Avalanches and flash flooding in the Himalayas are common during summer and monsoon months, as melting snow and heavy rains combine. But incidents like this are rare so early in the year, alarming scientists studying climate change that is rapidly heating the world’s highest mountains.
Scientists are still studying the details of exactly what happened, but said heavy snowfall followed by bright sunshine led to snow-melt in the area.
That could have triggered a chain reaction that led to an avalanche and heavy flow of ice, water, rocks and debris surging down the Dhauliganga River valley and destroying villages. While at least 70 bodies were recovered, the state government has formally declared that another 136 people missing are presumed dead.
Dave Petley, Professor of Geography at The University of Sheffield, told Reuters that there was a reduction in the amount of snow, which could have helped trigger the landslide, but not enough to cause downstream flooding.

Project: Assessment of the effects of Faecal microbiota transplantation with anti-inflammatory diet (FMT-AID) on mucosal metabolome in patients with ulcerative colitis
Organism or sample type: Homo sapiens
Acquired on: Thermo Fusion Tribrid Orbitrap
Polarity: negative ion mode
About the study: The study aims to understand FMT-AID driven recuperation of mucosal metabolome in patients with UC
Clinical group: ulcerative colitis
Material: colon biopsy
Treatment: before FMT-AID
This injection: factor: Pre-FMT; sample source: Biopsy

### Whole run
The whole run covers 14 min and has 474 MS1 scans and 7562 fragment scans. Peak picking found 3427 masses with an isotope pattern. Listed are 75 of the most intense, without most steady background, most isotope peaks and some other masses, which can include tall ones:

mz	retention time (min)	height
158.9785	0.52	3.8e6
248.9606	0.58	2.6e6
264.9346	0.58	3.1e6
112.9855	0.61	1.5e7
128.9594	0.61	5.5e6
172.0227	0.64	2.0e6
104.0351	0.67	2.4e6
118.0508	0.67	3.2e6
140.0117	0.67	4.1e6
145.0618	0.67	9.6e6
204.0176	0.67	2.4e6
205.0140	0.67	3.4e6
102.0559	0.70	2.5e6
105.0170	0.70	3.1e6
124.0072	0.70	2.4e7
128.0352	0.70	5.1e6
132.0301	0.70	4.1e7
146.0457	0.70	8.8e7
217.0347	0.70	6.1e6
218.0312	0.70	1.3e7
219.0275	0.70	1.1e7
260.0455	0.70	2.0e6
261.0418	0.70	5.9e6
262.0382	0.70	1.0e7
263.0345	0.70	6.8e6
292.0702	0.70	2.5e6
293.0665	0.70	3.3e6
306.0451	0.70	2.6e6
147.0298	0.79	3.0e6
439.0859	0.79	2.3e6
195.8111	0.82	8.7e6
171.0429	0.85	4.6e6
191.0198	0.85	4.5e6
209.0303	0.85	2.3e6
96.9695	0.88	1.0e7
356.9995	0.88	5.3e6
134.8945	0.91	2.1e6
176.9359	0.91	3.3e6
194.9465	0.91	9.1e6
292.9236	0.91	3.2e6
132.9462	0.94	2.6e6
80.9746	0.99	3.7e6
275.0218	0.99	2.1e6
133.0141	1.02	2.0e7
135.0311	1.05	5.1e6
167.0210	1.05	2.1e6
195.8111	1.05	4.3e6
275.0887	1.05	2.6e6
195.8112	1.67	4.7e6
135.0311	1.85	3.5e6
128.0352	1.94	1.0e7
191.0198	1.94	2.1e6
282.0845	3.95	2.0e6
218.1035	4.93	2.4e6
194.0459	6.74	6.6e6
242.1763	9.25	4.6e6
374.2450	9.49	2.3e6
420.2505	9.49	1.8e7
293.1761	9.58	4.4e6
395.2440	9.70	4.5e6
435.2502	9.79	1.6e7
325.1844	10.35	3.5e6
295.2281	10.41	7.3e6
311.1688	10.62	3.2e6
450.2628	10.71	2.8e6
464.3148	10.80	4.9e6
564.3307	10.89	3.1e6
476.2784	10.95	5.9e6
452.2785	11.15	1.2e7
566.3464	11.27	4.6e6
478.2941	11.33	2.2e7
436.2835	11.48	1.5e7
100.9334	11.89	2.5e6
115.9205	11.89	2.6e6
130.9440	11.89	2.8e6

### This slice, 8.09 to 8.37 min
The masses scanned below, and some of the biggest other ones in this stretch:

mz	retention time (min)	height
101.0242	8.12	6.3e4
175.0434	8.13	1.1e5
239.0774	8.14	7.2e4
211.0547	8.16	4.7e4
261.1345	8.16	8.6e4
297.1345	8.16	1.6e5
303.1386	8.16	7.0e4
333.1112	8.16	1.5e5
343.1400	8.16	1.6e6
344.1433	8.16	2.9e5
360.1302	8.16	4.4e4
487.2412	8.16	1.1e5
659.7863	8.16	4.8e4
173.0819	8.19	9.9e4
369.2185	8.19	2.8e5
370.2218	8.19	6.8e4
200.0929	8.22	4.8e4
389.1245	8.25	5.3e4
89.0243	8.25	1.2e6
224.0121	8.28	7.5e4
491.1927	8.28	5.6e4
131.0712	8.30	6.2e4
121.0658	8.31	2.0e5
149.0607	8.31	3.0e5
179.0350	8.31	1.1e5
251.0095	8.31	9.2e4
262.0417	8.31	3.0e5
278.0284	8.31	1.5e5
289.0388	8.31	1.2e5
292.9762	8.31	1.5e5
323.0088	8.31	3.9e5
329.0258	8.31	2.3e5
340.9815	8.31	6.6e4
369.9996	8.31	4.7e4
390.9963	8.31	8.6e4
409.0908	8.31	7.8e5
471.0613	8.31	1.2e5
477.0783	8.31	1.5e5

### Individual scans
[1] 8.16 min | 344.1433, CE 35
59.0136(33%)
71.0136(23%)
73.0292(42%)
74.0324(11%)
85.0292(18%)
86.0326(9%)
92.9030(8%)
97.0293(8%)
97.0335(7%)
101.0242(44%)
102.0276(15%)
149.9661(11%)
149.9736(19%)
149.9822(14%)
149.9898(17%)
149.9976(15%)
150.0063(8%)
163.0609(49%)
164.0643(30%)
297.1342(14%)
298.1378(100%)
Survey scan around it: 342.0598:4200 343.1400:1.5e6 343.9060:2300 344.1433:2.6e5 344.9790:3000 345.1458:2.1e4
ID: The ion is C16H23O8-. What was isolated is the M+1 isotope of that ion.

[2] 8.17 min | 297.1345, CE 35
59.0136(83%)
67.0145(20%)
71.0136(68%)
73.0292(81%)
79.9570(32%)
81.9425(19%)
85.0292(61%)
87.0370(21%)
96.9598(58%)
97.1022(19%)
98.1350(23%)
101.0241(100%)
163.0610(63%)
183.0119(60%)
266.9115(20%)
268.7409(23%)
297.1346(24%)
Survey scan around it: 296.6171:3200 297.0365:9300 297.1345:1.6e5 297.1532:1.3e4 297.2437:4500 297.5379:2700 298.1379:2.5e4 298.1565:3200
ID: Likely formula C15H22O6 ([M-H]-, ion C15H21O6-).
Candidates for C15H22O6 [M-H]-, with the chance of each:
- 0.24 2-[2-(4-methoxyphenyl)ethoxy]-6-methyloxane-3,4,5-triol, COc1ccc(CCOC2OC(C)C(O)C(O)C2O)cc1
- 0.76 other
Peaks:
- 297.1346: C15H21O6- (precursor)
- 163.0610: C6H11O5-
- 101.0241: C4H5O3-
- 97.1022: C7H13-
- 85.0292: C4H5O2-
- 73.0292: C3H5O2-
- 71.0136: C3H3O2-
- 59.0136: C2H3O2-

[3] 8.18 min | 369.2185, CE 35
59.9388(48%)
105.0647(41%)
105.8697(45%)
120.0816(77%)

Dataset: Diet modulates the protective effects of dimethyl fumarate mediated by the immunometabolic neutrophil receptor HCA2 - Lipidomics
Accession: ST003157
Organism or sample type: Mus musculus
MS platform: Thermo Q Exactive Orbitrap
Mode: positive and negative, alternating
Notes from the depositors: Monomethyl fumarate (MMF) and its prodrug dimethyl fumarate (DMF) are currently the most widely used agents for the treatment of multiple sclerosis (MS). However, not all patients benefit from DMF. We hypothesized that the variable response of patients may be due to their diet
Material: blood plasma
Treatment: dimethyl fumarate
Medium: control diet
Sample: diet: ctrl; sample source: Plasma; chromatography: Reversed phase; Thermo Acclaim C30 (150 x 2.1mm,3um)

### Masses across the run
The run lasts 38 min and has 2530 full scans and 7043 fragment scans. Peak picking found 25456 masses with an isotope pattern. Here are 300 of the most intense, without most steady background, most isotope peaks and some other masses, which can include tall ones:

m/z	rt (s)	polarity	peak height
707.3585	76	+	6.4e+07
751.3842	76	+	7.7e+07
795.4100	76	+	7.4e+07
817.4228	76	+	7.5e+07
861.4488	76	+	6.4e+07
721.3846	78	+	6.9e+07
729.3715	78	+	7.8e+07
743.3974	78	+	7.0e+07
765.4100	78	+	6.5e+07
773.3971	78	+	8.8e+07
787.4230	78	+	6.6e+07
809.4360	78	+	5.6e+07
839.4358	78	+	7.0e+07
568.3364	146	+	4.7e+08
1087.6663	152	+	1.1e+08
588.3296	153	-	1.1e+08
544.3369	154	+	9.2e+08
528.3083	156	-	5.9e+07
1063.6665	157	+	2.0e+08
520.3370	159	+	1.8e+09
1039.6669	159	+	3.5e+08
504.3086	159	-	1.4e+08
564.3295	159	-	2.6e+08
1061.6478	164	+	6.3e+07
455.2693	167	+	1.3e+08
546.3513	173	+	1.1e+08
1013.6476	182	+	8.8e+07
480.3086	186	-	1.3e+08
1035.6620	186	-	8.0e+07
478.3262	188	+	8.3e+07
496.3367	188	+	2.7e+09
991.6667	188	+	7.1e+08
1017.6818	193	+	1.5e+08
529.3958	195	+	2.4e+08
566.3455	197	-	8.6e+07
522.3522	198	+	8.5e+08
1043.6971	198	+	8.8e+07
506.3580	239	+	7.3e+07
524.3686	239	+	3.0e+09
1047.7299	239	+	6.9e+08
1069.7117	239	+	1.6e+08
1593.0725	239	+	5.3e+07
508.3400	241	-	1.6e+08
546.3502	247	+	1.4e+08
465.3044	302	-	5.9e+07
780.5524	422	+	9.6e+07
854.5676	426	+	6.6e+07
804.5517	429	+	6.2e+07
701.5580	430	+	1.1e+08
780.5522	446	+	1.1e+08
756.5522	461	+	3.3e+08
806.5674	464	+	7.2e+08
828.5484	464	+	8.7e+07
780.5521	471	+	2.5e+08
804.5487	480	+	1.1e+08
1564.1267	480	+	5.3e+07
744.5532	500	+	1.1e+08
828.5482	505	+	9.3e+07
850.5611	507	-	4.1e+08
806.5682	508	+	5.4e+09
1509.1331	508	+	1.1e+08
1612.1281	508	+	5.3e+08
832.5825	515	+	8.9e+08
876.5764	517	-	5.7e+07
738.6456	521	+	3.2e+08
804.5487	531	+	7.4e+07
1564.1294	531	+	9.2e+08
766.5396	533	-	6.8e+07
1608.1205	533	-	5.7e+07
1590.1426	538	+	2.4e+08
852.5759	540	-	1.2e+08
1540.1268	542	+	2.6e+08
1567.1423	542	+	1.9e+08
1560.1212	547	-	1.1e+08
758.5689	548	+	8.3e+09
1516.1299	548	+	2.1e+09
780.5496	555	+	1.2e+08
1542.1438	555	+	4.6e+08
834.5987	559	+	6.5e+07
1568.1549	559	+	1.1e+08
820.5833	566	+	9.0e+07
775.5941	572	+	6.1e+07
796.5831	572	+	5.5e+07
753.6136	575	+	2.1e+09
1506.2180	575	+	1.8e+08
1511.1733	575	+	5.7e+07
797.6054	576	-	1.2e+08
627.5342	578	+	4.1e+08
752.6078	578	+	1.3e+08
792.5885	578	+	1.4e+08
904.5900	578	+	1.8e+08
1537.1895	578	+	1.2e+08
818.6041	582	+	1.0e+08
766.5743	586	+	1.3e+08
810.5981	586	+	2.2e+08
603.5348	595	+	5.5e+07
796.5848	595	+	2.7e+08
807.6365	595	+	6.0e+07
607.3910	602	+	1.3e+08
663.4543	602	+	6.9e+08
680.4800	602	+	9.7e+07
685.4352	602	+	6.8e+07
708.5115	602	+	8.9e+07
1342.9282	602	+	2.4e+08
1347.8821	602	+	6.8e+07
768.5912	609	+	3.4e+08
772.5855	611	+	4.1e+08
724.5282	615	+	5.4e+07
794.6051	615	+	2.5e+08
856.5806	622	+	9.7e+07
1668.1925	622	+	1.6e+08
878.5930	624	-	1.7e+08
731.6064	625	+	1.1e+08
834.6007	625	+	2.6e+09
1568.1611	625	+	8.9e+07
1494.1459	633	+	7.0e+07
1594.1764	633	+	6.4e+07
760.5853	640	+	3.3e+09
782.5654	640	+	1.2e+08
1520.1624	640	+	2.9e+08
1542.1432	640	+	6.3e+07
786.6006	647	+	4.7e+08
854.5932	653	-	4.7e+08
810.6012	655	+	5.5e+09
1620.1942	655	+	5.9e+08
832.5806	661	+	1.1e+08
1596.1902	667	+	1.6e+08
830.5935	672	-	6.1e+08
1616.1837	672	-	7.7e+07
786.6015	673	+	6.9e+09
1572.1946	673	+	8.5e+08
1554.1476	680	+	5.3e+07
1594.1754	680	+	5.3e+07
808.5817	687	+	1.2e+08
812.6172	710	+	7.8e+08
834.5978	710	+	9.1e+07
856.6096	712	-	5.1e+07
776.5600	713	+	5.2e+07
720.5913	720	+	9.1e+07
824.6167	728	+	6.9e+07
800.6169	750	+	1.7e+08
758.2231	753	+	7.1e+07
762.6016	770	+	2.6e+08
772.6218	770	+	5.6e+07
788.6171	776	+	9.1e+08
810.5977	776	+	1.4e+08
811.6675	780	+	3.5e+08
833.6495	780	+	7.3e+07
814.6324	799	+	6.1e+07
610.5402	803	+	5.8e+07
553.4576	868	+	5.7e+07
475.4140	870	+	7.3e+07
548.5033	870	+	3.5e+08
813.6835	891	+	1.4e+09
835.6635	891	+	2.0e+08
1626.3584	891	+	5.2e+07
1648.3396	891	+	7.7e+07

“There was clearly a thaw event happening at the time of the landslide. But this looks to be superficial snow only, not large volumes,” said Petley, who studies landslide events.
The disaster has prompted calls by environmental groups for a review of power projects in the ecologically sensitive mountains. Experts say rampant construction is adding to the burden weighing on rural communities across the Himalayas, especially in areas close to glaciers.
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